Polaroids are the initial capturing. Some moments are significant, others very much not, but both retain the same potency as significant. I continuously shoot so there are always a plethora of photos sitting around the studio in various states of completion. Gestation periods vary with each image. I go through phases of really loving an image, completely hating it (sometimes because I love it), throwing it in a drawer, only to unearth the thing a few months or even years later. Typically it comes down to a simple action, “change something”.
This is achieved through the literal archaeological excavation of an image (think Indiana Jones and the Lost City of Tanis in Raiders of the Lost Ark), which often includes cutting through caustic layers to reveal what is hidden beneath the surface. I often do this through the oval vignette or window you’ll see when I cut through my face or an image. The physical oval is cut using a stone my good friend Bern Richards, who is a Native American White Feather Healer, gave to me, which has forever been my template and in my own spiritual sense is a window to the inner.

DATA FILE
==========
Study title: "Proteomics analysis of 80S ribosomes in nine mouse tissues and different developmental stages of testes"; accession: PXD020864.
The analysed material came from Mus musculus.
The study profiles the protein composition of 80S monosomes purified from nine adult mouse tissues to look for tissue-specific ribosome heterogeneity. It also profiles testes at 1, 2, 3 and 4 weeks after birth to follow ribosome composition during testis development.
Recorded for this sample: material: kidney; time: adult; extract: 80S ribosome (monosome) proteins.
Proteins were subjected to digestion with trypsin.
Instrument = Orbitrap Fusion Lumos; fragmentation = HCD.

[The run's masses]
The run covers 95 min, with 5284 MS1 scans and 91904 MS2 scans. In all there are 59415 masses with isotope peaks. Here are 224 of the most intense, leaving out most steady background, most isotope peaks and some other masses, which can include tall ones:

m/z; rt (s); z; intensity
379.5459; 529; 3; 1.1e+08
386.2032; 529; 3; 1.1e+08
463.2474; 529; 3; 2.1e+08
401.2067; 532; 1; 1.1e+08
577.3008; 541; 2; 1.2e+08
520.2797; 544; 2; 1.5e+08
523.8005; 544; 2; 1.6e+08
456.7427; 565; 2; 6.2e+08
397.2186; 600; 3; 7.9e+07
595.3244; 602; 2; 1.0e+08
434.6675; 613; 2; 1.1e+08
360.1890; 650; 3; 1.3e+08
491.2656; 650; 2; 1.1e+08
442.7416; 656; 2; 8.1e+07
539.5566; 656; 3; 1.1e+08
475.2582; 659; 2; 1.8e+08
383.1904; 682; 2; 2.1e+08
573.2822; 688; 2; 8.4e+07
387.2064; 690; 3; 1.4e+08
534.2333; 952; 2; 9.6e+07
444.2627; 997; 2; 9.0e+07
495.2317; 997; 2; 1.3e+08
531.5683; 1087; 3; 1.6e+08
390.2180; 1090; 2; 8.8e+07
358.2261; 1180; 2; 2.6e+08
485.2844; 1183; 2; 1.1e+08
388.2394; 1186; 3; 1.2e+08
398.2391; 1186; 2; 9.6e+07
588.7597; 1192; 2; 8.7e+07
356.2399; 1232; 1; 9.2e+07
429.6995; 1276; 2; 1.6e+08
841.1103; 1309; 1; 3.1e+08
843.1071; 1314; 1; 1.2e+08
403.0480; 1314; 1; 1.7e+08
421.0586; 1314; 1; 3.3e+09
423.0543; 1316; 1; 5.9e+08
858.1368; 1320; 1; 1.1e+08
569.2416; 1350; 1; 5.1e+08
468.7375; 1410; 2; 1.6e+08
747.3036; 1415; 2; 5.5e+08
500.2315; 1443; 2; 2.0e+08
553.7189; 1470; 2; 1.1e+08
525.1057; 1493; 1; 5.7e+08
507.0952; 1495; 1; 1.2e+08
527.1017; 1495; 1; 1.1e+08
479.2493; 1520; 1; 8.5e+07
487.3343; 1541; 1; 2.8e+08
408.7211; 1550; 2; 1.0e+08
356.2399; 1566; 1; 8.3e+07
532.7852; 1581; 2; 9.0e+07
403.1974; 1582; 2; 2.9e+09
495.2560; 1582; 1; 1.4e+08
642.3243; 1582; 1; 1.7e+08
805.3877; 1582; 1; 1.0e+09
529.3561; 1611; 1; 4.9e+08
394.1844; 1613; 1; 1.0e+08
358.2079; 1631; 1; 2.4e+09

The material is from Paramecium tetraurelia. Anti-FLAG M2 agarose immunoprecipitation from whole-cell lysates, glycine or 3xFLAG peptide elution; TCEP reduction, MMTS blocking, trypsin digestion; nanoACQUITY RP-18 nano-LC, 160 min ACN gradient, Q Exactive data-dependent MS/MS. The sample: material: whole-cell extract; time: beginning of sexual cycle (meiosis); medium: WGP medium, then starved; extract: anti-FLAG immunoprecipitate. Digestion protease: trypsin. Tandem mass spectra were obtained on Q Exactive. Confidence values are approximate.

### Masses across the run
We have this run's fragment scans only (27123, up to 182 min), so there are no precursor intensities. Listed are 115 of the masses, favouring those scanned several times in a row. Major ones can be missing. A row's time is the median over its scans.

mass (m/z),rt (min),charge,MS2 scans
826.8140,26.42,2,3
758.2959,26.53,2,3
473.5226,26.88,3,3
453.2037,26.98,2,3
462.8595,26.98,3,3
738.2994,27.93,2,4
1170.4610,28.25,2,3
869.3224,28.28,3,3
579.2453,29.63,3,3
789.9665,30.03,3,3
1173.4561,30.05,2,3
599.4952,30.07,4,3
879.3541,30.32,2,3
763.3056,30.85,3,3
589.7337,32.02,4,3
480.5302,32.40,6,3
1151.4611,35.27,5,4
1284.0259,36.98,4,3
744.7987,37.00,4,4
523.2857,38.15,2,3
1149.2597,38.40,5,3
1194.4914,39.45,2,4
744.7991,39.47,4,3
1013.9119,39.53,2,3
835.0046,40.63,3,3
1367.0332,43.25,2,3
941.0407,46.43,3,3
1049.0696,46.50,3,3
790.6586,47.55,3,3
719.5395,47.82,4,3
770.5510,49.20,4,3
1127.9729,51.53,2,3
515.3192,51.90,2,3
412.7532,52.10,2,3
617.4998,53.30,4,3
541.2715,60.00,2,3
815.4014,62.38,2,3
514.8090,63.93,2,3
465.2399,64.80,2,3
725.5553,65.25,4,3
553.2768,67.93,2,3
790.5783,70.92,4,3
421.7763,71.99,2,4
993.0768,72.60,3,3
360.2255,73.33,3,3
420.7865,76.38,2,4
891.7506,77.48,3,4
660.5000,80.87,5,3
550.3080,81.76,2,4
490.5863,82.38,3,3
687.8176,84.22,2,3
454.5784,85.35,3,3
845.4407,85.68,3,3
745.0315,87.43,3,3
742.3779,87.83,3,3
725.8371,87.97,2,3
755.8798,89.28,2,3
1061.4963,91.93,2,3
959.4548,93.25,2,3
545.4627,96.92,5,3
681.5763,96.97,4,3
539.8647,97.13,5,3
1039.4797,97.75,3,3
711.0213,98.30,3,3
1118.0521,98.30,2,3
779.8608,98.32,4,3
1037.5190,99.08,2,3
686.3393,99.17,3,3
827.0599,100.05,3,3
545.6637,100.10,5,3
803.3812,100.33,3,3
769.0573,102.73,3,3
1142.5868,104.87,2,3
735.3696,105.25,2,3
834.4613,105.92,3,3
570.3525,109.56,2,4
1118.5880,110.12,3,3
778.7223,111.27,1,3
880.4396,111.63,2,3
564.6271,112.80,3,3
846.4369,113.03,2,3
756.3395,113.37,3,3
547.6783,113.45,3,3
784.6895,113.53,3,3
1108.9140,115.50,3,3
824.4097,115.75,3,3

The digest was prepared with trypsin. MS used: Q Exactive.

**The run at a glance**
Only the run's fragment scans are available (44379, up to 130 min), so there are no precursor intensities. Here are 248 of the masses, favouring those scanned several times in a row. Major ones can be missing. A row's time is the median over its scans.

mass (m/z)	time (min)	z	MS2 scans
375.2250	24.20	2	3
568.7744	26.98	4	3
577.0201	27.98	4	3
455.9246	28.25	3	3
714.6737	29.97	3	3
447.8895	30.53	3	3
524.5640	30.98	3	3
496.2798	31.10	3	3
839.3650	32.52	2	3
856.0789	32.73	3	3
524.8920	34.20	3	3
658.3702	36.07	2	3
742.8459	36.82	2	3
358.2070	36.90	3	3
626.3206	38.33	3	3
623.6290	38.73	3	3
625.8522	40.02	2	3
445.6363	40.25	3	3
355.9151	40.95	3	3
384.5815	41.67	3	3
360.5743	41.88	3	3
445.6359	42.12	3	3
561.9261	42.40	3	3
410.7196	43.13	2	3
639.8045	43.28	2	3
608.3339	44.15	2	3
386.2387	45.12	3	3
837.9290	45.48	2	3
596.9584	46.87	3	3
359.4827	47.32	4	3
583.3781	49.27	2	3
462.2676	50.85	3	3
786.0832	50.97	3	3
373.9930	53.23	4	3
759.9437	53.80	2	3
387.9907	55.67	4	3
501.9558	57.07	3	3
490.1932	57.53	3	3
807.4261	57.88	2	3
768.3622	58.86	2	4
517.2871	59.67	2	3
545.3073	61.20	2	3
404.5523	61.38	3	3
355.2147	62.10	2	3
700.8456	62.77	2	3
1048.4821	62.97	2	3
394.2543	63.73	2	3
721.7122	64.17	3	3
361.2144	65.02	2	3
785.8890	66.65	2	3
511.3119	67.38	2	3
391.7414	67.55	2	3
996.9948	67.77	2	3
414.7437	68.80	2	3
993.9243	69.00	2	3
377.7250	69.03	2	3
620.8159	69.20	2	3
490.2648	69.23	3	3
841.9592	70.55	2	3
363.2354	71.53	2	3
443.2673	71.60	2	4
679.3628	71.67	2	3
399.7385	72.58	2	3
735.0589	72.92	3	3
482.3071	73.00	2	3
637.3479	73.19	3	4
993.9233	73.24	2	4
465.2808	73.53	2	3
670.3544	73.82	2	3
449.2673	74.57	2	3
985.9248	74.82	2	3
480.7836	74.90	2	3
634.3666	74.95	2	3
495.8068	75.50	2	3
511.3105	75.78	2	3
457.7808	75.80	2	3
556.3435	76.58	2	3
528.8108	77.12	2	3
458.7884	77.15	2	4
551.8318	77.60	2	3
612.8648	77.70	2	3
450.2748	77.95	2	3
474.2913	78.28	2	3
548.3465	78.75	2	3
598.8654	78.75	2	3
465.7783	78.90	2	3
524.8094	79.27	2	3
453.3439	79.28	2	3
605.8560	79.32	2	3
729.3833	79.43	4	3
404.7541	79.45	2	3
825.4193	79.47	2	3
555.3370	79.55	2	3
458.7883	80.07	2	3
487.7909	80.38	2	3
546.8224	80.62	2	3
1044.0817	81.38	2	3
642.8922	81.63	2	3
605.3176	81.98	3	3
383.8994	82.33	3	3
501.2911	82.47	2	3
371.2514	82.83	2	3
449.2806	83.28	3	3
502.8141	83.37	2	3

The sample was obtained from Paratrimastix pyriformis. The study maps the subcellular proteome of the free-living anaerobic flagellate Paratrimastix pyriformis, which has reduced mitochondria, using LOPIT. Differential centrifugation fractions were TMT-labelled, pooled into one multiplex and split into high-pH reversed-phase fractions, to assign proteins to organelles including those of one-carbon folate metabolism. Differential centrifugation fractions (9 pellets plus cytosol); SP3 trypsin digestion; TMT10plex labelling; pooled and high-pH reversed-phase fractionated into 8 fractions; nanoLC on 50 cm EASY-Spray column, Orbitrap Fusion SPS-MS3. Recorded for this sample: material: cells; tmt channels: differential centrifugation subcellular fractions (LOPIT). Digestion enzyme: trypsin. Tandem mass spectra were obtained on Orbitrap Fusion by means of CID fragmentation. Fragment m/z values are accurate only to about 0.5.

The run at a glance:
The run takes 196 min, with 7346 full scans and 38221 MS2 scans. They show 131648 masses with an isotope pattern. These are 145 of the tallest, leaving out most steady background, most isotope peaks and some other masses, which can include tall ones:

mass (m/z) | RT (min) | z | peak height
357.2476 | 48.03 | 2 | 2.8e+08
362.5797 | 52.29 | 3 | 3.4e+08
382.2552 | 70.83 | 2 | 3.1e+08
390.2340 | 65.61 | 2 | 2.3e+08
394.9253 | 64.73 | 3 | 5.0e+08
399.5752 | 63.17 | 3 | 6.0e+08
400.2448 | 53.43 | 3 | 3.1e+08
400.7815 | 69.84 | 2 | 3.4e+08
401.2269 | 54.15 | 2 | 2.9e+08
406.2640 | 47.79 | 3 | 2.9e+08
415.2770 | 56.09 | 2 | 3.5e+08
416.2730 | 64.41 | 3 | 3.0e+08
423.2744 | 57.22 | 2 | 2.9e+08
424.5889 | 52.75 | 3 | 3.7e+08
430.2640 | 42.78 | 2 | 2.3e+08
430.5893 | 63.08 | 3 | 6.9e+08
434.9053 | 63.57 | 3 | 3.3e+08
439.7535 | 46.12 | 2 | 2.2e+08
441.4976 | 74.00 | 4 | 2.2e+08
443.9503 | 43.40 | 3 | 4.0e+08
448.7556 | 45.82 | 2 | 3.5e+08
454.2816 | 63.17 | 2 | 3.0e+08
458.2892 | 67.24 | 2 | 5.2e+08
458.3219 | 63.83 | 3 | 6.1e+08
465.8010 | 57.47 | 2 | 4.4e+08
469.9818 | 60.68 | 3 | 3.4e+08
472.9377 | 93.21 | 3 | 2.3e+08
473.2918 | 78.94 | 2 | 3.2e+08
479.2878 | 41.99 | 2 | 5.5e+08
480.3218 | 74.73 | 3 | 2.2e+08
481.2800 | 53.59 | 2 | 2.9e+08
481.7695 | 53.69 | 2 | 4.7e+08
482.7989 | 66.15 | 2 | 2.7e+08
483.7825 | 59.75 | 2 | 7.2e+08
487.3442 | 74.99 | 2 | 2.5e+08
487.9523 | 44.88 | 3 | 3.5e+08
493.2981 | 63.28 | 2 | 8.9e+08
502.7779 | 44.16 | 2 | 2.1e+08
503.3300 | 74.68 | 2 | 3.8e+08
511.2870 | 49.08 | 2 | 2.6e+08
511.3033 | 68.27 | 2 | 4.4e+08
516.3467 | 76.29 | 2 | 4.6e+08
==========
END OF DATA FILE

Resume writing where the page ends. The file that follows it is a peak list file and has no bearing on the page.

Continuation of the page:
When covering an image, the process is different while the range of media are similar. Thread is used to bind, carefully mending/stitching while obscuring. Acrylic paint or ink covers a landscape to make a once clear view opaque, while bonding the internal world with external. Often I’ll draw on portraits or moments, adding a gestural energy or hand written text.
Works are constantly manipulated. What was once unearthed or covered will down the road (sometimes years later) be completely changed. Fluctuating between successful material to seemingly useless failed works. Still, if it weren’t for errors within my process, I doubt progress would be possible. I thrive on it. Without falter, I don’t believe we would get very far or learn very much. I aim to show these aspects of life concurrently; successes, failures and that grey area in between.